According to article 25(2)(d) of the Turkish Labour Act,(1) an employee bullying their employer, one of their family members or another employee constitutes a just cause for termination. Several precedents of the Court of Cassation state that "bullying" refers to threats, insults or battery. That being the case, employers often wonder whether other acts of misbehaviour by employees, which do not technically qualify as bullying yet disrupt workplace peace, may constitute grounds for termination.
According to the Court of Cassation, having continuous and superfluous verbal disputes with other employees and creating conflicts with coworkers would constitute valid grounds for termination, even if such misbehaviour does not reach the level of bullying. This approach is adopted in the following two cases.
Based on the workplace records, witness statements and the case file, it is clear that the plaintiff did not batter his supervisor, nor that he threatened or insulted him. However, he rushed at him on the date of incident, and they had a verbal argument. Since it is understood that the plaintiff's behaviour caused negativity at the workplace, and from a reasonable point of view, the defendant employer can no longer be expected to sustain the employment relationship, the court should have accepted that the termination relied on valid grounds – although not just grounds – and dismissed the plaintiff's re-instatement case.(2)
The plaintiff was terminated for just cause on grounds that he shared an internal information on purpose and committed allegations and statements insulting the dignity and honour of the company and company representatives before other employees both verbally and by way of e-mail . . . it must be accepted that the plaintiff's correspondences cannot be evaluated as 'making groundless statements and allegations insulting dignity and hour'. That said, the employee's statements and correspondences, which are not gross enough, should be deemed valid grounds if disrupt the work order. E-mail correspondences in the file do not concern one single day, but rather qualify as continuous. Since the negative feedbacks of other employees complaining about the tone in these e-mails are presented in the file, the e-mail correspondences which disrupt the work peace and order must be deemed valid grounds for termination.(3)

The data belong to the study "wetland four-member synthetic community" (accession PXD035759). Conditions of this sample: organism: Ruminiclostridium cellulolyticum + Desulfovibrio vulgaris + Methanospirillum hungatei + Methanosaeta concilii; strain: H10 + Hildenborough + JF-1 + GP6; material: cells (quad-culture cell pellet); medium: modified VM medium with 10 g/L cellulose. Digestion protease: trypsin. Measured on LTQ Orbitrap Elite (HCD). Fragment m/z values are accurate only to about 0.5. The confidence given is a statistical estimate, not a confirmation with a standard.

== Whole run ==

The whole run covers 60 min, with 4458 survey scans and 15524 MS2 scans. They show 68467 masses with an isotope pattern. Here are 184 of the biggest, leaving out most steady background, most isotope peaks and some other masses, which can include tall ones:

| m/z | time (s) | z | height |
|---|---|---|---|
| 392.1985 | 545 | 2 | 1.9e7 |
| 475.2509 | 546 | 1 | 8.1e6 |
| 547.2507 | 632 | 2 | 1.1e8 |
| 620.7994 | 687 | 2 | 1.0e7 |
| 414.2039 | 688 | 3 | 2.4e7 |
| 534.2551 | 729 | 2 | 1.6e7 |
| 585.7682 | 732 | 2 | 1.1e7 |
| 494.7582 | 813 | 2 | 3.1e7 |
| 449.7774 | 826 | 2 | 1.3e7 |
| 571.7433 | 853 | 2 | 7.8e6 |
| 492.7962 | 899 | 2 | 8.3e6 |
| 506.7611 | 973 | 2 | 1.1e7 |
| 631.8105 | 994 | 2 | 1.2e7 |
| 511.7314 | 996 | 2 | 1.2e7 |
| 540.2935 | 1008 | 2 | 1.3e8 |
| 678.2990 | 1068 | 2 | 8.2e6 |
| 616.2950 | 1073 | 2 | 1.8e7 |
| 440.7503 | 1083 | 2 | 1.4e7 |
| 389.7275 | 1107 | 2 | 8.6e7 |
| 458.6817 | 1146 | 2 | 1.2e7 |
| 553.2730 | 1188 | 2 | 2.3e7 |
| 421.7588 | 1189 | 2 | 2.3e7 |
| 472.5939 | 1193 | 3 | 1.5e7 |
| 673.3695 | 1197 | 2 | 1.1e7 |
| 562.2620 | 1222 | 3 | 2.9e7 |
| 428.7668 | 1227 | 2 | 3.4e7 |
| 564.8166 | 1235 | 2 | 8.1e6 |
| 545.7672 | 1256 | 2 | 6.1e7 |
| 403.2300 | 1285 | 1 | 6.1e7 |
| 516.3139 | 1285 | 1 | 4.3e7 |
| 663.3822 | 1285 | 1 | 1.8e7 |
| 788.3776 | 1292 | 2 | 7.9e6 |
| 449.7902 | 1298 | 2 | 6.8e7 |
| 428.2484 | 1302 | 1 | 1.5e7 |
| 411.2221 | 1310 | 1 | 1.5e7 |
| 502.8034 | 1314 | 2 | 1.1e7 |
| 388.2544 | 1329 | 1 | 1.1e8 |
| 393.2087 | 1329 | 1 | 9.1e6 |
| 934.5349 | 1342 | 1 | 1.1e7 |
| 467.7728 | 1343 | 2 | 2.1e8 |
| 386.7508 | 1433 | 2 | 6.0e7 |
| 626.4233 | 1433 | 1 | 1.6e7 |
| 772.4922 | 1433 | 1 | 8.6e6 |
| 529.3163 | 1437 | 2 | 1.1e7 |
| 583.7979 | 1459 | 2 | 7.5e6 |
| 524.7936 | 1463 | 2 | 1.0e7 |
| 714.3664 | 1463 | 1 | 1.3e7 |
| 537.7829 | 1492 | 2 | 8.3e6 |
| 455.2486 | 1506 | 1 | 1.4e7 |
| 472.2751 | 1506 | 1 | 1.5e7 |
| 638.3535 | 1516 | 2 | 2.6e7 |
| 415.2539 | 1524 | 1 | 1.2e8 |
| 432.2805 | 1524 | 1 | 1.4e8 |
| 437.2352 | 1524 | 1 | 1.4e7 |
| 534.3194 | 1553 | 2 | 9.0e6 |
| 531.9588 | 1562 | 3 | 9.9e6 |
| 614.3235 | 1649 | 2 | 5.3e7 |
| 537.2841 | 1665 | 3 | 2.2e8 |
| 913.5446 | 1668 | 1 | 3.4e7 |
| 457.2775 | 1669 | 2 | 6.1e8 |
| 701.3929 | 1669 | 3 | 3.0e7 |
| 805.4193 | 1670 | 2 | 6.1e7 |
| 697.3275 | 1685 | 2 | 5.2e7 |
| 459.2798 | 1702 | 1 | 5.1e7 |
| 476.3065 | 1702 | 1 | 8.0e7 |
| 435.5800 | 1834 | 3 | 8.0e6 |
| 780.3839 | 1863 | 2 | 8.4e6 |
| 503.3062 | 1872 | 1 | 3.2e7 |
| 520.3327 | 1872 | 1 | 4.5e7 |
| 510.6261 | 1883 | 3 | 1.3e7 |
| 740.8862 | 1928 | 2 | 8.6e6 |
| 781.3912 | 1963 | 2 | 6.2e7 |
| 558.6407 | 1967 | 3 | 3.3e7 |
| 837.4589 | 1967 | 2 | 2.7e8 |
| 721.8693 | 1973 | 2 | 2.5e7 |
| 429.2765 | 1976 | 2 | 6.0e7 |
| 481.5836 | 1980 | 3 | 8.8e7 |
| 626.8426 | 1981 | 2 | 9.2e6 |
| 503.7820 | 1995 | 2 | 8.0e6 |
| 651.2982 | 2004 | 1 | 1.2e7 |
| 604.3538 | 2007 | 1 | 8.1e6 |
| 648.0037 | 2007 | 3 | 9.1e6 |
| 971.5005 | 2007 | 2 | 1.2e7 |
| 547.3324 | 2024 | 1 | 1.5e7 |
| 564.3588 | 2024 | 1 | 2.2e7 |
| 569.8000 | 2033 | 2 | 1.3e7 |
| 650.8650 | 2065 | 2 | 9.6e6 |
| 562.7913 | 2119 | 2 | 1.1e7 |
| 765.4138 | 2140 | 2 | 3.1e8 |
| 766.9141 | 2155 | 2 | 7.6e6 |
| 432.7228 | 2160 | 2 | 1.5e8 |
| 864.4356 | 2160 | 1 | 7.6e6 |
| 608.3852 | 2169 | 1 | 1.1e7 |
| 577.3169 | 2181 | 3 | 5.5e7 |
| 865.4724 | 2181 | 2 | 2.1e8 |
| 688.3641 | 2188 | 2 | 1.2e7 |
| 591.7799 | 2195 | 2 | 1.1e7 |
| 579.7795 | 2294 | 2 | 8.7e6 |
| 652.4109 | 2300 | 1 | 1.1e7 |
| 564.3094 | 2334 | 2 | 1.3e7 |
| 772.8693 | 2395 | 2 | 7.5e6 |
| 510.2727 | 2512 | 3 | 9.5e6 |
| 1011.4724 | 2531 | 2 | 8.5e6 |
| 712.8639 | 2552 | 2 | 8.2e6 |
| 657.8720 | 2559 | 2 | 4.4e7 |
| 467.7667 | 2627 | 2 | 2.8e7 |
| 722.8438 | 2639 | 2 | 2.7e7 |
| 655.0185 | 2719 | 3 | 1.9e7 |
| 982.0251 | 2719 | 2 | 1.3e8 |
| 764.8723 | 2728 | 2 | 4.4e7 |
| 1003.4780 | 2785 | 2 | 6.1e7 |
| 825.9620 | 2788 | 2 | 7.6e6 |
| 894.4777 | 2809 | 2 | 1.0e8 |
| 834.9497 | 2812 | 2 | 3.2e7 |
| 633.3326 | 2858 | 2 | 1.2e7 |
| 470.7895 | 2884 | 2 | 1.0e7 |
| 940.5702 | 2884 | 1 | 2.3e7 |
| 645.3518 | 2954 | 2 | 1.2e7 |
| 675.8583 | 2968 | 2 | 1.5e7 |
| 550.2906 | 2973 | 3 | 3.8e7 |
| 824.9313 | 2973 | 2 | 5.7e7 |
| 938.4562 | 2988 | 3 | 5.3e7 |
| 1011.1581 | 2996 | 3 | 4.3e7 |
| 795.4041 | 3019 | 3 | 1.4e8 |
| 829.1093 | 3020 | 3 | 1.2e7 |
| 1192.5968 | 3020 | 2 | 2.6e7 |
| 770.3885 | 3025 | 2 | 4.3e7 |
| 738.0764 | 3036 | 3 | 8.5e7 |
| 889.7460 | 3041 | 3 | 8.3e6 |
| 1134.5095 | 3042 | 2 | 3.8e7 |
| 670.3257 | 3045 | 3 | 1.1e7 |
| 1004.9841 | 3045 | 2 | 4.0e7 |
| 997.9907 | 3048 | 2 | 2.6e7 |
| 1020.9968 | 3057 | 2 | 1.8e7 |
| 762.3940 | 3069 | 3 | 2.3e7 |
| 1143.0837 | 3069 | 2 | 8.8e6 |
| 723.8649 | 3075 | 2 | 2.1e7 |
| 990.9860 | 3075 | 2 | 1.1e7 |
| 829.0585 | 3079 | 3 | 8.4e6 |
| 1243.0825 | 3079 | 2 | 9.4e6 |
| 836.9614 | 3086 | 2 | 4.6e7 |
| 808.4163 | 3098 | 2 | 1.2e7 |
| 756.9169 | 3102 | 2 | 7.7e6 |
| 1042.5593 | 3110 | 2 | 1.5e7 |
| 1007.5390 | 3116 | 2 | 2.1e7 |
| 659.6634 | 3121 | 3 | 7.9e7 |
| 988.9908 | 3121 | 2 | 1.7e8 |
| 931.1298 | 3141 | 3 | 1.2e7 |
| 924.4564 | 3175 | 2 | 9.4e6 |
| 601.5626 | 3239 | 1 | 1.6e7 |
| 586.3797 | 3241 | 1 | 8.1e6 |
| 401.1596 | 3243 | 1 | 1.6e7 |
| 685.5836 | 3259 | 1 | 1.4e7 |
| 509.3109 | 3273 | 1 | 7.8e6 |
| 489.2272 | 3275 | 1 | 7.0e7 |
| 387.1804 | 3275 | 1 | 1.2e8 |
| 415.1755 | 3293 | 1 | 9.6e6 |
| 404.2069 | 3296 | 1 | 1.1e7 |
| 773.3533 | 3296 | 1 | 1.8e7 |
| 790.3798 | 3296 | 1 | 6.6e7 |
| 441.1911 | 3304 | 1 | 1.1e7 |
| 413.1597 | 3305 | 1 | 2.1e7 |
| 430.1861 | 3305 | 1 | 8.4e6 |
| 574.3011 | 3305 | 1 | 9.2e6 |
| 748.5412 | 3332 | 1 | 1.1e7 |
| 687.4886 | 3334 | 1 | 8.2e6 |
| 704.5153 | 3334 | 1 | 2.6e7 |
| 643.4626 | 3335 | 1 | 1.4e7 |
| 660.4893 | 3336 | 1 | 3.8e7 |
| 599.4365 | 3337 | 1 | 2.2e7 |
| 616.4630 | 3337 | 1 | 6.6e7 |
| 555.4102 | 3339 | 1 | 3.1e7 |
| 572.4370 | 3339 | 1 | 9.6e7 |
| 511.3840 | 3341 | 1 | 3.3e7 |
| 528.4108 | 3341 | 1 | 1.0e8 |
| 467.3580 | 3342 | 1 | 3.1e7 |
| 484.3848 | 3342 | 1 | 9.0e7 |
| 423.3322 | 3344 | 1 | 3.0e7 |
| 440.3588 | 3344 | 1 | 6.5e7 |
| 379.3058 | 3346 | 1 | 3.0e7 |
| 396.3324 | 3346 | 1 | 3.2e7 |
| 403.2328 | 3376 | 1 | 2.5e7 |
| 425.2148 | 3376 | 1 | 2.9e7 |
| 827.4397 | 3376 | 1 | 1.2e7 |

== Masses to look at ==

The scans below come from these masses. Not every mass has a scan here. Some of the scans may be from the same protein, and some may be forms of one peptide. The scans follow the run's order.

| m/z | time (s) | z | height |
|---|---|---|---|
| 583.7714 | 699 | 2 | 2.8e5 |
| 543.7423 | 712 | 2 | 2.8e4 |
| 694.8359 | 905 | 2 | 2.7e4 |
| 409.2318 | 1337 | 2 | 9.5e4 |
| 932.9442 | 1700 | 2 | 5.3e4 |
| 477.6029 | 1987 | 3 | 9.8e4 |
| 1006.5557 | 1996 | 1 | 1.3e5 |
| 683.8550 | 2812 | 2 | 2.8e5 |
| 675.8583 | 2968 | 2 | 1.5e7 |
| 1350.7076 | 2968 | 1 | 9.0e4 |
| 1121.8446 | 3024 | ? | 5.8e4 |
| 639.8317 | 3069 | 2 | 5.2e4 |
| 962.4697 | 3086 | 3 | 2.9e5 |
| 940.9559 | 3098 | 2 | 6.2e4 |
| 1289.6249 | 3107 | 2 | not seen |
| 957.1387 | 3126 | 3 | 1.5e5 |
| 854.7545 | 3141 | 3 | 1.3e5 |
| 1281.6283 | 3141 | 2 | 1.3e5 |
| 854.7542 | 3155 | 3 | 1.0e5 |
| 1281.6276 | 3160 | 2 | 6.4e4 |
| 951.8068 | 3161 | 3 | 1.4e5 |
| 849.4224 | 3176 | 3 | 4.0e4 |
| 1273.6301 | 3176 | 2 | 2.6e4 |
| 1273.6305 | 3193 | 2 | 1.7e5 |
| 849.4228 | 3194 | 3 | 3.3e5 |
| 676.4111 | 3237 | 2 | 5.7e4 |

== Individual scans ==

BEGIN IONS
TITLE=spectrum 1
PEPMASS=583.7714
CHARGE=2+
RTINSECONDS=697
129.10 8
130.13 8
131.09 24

In light of the above, acts of misbehaviour by employees that do not qualify as just cause yet disrupt workplace peace may constitute valid grounds for termination, depending on the specifics of each case. As a procedural step, before proceeding with termination on valid grounds, employers should ensure that they take the written defence of the employee regarding their misbehaviour.
For further information on this topic please contact Beril Yayla Sapan or Kardelen Özden at Gün + Partners by telephone (+90 212 354 00 00) or email ([email protected] or [email protected]). The Gün + Partners website can be accessed at www.gun.av.tr.
(2) Ninth Civil Chamber of the Court of Cassation, E 2016/27005 K 2017/17600 T, 7 November 2017.
(3) Ninth Civil Chamber of the Court of Cassation, E 2013/13973 K 2014/8256 T 13 March 2014.